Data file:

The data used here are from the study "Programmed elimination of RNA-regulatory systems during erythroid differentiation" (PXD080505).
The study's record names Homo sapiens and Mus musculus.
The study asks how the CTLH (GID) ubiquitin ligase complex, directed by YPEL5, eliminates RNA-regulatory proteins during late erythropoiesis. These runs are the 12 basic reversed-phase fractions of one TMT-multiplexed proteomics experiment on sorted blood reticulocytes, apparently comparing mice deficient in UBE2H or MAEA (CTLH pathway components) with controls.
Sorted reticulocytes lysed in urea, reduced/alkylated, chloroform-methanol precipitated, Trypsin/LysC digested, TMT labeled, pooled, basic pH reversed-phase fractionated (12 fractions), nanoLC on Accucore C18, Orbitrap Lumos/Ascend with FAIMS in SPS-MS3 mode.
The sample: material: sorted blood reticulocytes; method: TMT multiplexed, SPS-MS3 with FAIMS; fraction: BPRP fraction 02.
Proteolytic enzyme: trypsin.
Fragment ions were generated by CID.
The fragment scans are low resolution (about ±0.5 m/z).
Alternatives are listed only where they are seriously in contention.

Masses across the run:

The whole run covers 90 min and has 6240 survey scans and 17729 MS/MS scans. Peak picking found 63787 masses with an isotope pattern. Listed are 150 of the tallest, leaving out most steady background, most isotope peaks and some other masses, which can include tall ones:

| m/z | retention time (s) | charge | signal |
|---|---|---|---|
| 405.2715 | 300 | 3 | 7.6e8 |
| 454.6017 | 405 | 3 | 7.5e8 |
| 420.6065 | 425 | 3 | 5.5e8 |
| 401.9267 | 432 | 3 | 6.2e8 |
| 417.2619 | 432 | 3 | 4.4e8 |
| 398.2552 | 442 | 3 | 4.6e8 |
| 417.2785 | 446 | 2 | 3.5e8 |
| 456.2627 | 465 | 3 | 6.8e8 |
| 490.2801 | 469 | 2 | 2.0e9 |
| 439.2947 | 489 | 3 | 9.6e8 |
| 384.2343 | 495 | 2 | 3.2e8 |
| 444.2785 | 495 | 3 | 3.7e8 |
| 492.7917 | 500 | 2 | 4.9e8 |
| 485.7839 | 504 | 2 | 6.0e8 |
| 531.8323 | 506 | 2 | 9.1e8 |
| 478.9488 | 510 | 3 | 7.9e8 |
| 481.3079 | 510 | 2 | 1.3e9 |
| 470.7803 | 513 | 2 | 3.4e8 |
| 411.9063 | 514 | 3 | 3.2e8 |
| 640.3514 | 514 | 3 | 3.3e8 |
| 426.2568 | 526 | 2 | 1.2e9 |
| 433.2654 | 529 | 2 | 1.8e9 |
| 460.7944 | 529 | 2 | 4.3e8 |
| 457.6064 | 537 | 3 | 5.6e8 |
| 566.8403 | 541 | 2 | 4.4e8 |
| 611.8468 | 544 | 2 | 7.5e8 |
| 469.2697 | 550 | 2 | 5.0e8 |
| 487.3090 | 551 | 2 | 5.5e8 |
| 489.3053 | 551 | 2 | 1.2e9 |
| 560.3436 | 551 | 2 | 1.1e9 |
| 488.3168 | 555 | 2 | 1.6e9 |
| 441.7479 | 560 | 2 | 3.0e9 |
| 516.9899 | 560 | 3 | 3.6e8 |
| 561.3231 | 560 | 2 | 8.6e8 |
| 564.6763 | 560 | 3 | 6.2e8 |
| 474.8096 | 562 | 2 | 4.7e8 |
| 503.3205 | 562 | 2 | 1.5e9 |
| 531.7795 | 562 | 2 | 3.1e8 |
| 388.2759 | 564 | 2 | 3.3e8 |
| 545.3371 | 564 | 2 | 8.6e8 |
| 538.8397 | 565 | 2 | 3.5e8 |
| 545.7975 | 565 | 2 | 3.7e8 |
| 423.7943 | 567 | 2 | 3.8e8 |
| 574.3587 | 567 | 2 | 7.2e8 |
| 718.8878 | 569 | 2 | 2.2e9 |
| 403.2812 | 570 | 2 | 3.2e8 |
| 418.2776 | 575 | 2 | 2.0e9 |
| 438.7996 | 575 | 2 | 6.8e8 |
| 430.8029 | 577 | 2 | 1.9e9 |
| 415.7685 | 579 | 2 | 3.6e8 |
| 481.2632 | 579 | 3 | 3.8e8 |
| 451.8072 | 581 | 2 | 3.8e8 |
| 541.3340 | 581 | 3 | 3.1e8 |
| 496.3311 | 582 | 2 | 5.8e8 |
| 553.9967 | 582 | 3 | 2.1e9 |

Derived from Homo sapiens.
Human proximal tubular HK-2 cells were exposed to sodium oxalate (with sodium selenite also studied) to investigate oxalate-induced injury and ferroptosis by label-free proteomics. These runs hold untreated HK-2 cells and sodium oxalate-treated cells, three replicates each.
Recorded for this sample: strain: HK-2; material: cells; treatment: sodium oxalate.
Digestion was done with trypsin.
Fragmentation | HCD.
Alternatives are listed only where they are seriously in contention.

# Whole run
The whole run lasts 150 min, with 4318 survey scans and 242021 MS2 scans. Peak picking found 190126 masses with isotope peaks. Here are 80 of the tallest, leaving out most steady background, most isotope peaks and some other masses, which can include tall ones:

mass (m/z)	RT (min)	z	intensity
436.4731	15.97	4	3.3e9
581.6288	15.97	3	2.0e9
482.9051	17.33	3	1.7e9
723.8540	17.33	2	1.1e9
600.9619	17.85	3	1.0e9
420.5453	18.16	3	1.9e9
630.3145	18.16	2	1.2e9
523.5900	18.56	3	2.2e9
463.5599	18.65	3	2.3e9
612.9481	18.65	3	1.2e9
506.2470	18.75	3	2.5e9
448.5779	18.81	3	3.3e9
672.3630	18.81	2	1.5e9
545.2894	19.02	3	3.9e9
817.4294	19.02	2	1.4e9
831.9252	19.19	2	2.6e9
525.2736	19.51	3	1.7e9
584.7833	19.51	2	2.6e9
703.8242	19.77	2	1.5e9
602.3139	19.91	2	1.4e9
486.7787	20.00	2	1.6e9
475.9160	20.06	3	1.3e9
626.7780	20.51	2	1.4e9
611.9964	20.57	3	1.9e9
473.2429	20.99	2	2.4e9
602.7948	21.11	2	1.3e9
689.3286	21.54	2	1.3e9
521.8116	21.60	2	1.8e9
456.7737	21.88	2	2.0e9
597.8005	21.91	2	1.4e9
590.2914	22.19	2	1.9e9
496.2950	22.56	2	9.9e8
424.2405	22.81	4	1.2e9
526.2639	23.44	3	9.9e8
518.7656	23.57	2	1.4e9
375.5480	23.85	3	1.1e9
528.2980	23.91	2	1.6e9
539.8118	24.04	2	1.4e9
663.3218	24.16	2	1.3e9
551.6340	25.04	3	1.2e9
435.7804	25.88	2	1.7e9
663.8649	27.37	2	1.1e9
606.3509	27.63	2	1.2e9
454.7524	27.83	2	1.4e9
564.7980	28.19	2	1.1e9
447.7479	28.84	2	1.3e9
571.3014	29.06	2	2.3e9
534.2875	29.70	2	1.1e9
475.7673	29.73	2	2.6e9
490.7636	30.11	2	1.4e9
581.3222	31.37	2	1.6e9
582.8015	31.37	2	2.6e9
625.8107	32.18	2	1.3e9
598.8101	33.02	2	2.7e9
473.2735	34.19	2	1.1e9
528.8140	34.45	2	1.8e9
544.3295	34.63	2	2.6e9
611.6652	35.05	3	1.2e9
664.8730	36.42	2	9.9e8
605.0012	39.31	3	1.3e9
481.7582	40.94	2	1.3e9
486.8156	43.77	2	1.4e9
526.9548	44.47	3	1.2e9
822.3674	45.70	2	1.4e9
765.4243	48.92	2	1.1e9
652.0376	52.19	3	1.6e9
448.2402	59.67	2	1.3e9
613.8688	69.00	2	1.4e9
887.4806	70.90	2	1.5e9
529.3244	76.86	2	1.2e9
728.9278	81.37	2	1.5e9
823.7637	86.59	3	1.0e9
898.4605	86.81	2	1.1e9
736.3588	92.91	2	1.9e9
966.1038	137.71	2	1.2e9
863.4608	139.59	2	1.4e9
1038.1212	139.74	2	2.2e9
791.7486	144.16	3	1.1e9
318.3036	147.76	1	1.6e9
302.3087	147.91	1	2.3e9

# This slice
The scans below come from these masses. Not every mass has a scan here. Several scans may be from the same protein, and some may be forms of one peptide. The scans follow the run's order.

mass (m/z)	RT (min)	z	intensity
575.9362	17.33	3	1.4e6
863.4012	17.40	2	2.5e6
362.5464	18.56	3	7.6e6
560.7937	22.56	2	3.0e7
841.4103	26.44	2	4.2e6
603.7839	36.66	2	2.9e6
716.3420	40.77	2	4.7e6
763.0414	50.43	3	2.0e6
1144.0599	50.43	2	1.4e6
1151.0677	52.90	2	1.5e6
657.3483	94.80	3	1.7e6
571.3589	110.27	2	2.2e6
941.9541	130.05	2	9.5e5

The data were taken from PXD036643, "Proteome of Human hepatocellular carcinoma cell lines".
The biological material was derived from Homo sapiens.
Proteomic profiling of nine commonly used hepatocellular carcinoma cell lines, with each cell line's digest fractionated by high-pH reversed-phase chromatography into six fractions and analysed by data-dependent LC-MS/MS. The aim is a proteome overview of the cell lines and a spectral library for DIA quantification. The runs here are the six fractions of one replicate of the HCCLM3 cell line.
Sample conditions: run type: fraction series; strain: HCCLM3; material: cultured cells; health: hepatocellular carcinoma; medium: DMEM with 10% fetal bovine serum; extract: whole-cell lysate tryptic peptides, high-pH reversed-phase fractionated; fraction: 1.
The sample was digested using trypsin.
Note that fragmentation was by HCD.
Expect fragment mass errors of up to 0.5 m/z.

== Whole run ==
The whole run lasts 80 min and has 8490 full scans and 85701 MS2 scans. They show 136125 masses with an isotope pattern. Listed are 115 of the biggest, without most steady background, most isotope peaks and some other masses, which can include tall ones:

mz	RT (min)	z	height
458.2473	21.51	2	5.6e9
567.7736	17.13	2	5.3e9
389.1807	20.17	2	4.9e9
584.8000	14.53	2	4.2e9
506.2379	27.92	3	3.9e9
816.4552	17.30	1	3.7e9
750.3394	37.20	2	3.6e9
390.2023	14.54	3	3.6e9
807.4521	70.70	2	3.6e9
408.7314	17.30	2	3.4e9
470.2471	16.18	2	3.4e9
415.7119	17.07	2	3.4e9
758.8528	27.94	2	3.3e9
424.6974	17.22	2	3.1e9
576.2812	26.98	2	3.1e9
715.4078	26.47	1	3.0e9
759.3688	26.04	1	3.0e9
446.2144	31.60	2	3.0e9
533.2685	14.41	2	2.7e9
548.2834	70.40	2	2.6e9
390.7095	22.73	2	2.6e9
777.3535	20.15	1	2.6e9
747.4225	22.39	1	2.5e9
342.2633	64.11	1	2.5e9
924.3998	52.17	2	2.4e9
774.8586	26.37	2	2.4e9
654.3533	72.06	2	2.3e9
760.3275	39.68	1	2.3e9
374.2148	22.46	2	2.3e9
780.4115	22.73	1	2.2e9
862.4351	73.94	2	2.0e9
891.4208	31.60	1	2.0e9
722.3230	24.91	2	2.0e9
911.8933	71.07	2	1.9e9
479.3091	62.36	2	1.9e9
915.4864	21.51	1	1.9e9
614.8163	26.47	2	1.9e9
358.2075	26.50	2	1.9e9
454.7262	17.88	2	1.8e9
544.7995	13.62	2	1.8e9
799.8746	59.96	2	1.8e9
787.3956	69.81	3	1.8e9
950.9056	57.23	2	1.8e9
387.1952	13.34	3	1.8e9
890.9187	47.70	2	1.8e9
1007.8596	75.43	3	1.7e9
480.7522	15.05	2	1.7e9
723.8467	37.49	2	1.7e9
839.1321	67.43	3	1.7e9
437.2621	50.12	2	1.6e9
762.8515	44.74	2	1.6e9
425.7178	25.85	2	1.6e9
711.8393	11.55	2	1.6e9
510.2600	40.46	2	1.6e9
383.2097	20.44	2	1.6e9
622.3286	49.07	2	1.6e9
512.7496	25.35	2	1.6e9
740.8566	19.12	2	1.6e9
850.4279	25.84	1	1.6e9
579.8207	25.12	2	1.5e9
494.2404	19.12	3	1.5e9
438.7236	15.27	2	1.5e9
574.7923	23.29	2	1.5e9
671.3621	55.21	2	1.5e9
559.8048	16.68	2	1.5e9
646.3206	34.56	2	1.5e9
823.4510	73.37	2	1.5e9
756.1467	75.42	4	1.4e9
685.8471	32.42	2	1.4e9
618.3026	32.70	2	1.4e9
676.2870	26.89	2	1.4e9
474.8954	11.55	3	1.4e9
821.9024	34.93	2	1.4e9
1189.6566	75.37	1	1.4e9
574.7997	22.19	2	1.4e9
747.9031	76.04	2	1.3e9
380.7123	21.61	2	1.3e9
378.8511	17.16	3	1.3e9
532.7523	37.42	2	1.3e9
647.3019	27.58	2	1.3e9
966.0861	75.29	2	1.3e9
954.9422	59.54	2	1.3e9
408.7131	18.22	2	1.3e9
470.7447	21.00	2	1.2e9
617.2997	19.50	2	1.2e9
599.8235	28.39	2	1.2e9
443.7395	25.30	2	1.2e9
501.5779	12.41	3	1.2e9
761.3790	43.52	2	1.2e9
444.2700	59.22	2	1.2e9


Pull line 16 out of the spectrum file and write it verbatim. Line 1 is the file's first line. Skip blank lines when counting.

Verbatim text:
| 420.6065 | 425 | 3 | 5.5e8 |